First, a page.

Astronauts Shane Kimbrough of NASA and Thomas Pesquet of the European Space Agency will conduct their third spacewalk in just over a week to install a second new solar array outside the space station on Friday.
Pesquet is wearing red stripes on his spacesuit as extravehicular crew member 1, and Kimbrough is wearing the suit without stripes as extravehicular crew member 2.
During the spacewalk, Pesquet will be attached to the end of the robotic Canadarm2, which he’ll use to grab the solar array. Inside the space station, astronaut Megan McArthur will maneuver the robotic arm and Pesquet to the location where the array will be installed.
It’s Pesquet’s fifth and Kimbrough’s ninth spacewalk overall, and their fifth together as a team. And this is the 241st spacewalk to support the assembly, maintenance and upgrading of the space station.
The duo attempted to install the first solar array last Wednesday and ran into technical issues before finishing the job. But on Sunday? They successfully installed the first Roll-Out Solar Array, called iROSA, bolted it into place and connected cables to the station’s power supply.
The solar arrays arrived at the space station on June 5 after launching on the 22nd SpaceX Dragon cargo resupply mission. The arrays were rolled up like carpet and are 750 pounds (340 kilograms) and 10 feet (3 meters) wide.
Once the array is unfurled and bolted into place by the astronauts, it will be about 63 feet (19 meters) long and 20 feet (6 meters) wide. This unfurling process takes about six minutes.
While the original solar arrays on the space station are still functioning, they have been supplying power there for more than 20 years and are showing some signs of wear after long-term exposure to the space environment. The arrays were originally designed to last 15 years.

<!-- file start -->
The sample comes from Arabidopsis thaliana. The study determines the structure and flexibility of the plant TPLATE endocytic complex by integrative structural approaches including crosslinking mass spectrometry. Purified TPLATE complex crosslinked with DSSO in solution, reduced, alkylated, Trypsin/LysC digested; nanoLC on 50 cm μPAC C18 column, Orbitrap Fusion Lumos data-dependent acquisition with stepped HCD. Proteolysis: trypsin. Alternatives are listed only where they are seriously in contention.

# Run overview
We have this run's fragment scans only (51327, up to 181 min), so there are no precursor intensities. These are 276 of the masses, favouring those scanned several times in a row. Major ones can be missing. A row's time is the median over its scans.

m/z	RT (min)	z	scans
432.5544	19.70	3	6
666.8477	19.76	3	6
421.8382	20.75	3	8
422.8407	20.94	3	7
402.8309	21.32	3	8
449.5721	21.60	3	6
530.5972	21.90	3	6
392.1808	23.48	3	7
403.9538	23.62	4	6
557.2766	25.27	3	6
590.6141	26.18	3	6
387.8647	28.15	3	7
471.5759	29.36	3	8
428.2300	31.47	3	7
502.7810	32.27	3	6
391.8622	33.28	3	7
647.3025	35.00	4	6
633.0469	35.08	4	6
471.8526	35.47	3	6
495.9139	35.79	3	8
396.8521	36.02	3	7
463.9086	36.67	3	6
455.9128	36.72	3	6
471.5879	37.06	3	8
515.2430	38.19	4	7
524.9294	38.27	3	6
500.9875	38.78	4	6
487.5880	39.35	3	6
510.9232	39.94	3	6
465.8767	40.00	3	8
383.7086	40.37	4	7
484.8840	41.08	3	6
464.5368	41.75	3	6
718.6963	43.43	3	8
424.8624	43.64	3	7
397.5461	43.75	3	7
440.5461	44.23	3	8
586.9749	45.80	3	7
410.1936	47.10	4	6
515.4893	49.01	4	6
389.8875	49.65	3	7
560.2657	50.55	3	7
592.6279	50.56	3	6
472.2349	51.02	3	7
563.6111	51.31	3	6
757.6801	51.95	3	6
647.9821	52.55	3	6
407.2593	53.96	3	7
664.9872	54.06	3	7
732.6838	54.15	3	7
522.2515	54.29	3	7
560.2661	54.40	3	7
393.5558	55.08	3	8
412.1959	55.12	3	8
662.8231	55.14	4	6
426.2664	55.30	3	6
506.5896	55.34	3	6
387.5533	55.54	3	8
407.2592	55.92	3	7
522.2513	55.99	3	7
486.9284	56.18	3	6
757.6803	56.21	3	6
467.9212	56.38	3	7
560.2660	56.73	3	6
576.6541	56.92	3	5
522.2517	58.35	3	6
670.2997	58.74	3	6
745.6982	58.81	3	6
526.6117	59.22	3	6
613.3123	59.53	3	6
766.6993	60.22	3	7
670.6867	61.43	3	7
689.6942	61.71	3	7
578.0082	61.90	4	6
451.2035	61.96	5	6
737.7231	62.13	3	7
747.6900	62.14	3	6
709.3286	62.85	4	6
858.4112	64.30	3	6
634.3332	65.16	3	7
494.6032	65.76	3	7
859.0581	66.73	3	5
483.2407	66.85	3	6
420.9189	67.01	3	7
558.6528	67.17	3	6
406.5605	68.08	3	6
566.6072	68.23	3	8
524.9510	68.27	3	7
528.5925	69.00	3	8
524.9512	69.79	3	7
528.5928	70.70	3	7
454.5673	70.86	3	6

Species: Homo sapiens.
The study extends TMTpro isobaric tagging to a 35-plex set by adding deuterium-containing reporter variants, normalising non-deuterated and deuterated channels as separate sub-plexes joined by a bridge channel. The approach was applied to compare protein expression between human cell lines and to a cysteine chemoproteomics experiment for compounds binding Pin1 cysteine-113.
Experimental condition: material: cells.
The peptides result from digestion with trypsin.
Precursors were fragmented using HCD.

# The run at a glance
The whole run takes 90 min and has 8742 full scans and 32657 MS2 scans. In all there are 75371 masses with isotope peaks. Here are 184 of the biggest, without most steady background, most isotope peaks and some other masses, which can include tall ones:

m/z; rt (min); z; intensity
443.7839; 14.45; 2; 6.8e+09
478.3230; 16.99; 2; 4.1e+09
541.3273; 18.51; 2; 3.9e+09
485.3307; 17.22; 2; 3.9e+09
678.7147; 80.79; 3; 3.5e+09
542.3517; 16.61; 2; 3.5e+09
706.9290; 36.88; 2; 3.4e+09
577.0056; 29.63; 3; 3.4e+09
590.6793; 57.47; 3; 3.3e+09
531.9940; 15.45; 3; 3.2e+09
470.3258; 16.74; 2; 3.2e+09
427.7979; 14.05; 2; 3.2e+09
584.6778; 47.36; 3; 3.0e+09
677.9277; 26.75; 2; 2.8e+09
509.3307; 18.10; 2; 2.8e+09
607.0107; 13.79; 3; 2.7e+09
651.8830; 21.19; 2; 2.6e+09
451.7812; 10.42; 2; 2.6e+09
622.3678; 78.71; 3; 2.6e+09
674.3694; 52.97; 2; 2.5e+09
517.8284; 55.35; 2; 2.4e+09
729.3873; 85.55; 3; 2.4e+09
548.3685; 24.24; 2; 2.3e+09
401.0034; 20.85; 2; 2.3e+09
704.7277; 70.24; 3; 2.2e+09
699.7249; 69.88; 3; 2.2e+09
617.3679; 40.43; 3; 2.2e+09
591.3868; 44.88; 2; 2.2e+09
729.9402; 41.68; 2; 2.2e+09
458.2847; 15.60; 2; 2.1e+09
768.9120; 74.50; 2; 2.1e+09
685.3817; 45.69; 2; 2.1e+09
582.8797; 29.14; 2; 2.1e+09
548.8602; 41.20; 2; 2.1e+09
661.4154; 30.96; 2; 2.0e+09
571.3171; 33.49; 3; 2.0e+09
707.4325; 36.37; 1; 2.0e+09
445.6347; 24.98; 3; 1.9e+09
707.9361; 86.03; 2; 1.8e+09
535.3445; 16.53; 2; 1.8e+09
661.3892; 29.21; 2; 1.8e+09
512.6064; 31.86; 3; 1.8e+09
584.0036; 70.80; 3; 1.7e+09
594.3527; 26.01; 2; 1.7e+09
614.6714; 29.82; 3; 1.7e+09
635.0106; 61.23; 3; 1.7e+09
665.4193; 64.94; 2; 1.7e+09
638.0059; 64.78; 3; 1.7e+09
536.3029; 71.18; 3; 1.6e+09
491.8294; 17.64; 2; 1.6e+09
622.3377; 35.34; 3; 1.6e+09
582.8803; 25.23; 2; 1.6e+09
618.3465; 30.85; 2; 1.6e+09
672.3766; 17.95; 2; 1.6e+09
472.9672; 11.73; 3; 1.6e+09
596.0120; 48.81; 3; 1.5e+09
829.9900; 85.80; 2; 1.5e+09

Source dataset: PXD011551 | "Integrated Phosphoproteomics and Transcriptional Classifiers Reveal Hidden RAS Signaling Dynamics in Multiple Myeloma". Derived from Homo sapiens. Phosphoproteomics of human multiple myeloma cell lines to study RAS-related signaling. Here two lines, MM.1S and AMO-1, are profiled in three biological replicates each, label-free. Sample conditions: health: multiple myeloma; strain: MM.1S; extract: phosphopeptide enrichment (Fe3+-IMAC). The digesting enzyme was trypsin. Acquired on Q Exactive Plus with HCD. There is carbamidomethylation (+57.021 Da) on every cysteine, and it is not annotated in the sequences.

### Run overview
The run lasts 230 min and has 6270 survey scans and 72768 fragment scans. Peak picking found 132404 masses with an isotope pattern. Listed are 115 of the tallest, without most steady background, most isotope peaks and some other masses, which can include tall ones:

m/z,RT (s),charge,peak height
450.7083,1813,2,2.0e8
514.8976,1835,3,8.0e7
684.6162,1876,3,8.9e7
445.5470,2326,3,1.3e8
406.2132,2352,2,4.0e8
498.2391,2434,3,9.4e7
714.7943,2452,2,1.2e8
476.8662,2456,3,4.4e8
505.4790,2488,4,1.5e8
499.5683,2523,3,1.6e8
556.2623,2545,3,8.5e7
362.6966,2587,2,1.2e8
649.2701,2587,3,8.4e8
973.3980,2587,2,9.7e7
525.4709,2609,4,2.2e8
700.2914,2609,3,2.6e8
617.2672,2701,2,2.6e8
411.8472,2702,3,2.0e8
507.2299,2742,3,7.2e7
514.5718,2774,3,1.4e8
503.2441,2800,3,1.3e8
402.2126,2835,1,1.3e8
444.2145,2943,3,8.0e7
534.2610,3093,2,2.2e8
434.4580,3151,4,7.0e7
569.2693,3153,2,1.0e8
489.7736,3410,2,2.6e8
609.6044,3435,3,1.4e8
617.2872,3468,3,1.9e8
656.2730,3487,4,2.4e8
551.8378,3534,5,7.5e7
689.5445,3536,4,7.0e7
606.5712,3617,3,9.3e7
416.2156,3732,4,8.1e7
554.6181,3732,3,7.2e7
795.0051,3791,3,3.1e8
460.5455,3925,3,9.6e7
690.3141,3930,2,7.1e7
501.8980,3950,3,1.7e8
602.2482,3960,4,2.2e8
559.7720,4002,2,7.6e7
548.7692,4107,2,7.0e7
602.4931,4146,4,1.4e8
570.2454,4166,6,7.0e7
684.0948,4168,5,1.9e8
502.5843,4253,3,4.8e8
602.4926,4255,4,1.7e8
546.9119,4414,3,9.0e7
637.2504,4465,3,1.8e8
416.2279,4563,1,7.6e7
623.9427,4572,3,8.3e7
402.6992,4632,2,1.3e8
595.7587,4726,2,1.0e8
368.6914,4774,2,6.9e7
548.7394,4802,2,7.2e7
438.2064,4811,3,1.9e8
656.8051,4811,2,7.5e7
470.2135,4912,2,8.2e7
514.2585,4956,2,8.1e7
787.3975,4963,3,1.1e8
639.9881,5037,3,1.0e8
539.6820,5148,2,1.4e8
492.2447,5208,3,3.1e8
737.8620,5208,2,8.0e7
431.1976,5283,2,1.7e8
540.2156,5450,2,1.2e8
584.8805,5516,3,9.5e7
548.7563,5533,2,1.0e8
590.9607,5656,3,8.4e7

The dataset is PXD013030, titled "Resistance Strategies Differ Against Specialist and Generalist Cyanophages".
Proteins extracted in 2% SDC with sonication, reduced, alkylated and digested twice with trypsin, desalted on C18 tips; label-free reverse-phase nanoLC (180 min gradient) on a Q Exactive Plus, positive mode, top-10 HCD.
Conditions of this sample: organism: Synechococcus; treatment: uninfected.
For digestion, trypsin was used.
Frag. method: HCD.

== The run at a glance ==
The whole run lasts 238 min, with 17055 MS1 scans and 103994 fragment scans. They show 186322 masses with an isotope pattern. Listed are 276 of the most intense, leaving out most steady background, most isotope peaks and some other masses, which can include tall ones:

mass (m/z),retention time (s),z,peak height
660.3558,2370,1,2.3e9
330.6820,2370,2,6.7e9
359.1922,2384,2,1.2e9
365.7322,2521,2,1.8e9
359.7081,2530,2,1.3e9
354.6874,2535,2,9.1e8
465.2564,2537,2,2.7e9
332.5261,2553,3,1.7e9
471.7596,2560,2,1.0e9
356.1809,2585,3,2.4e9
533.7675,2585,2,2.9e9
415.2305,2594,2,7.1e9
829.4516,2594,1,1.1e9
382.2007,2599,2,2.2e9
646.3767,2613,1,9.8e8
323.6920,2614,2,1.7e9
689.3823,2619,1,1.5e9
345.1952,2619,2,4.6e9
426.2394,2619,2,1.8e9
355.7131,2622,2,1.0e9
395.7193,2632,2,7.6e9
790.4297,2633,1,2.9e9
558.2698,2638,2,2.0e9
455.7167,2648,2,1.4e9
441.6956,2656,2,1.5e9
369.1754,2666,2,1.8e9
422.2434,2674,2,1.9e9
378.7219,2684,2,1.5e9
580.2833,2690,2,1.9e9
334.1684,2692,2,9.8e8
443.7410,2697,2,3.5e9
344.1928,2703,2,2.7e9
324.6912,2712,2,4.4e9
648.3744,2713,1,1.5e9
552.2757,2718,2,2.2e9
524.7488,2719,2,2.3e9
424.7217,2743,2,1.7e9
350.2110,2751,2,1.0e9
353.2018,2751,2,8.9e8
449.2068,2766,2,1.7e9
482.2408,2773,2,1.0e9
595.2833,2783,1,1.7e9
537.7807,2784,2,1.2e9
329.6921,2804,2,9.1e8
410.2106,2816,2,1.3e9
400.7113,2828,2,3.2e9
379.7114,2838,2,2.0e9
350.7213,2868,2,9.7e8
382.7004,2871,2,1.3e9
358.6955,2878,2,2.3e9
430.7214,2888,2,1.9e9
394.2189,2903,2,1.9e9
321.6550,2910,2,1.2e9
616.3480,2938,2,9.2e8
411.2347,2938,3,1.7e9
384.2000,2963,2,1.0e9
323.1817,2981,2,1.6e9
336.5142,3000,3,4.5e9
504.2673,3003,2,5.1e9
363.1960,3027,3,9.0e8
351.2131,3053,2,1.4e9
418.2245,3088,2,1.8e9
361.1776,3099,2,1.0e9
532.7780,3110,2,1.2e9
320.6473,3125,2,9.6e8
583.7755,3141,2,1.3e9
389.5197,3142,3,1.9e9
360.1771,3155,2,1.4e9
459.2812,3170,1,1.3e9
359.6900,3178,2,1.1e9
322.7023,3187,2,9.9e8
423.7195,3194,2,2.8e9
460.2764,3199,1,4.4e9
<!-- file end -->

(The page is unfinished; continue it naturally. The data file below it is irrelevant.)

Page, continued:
Erosion can be caused by thruster plumes, which come from both the station’s thrusters as well as the crew and cargo vehicles that come and go from the station, said Dana Weigel, deputy manager of the International Space Station Program.
“The other factor that affects our solar arrays is micrometeorite debris. The arrays are made of a lot of small power strings, and over time those power strings can degrade if they’re hit by debris,” she said.
“The exposed portion of the old arrays will still be generating power in parallel with the new arrays, but those new arrays have solar cells on them that are more efficient than our original cells,” Weigel said. “They have a higher energy density and together in combination may generate more power than what our original array, when it was new, did on its own.”
The new arrays will have a similar 15-year expected life span. However, since the degradation on the original arrays was expected to be worse, the team will monitor the new arrays to test their true longevity, because they may last longer.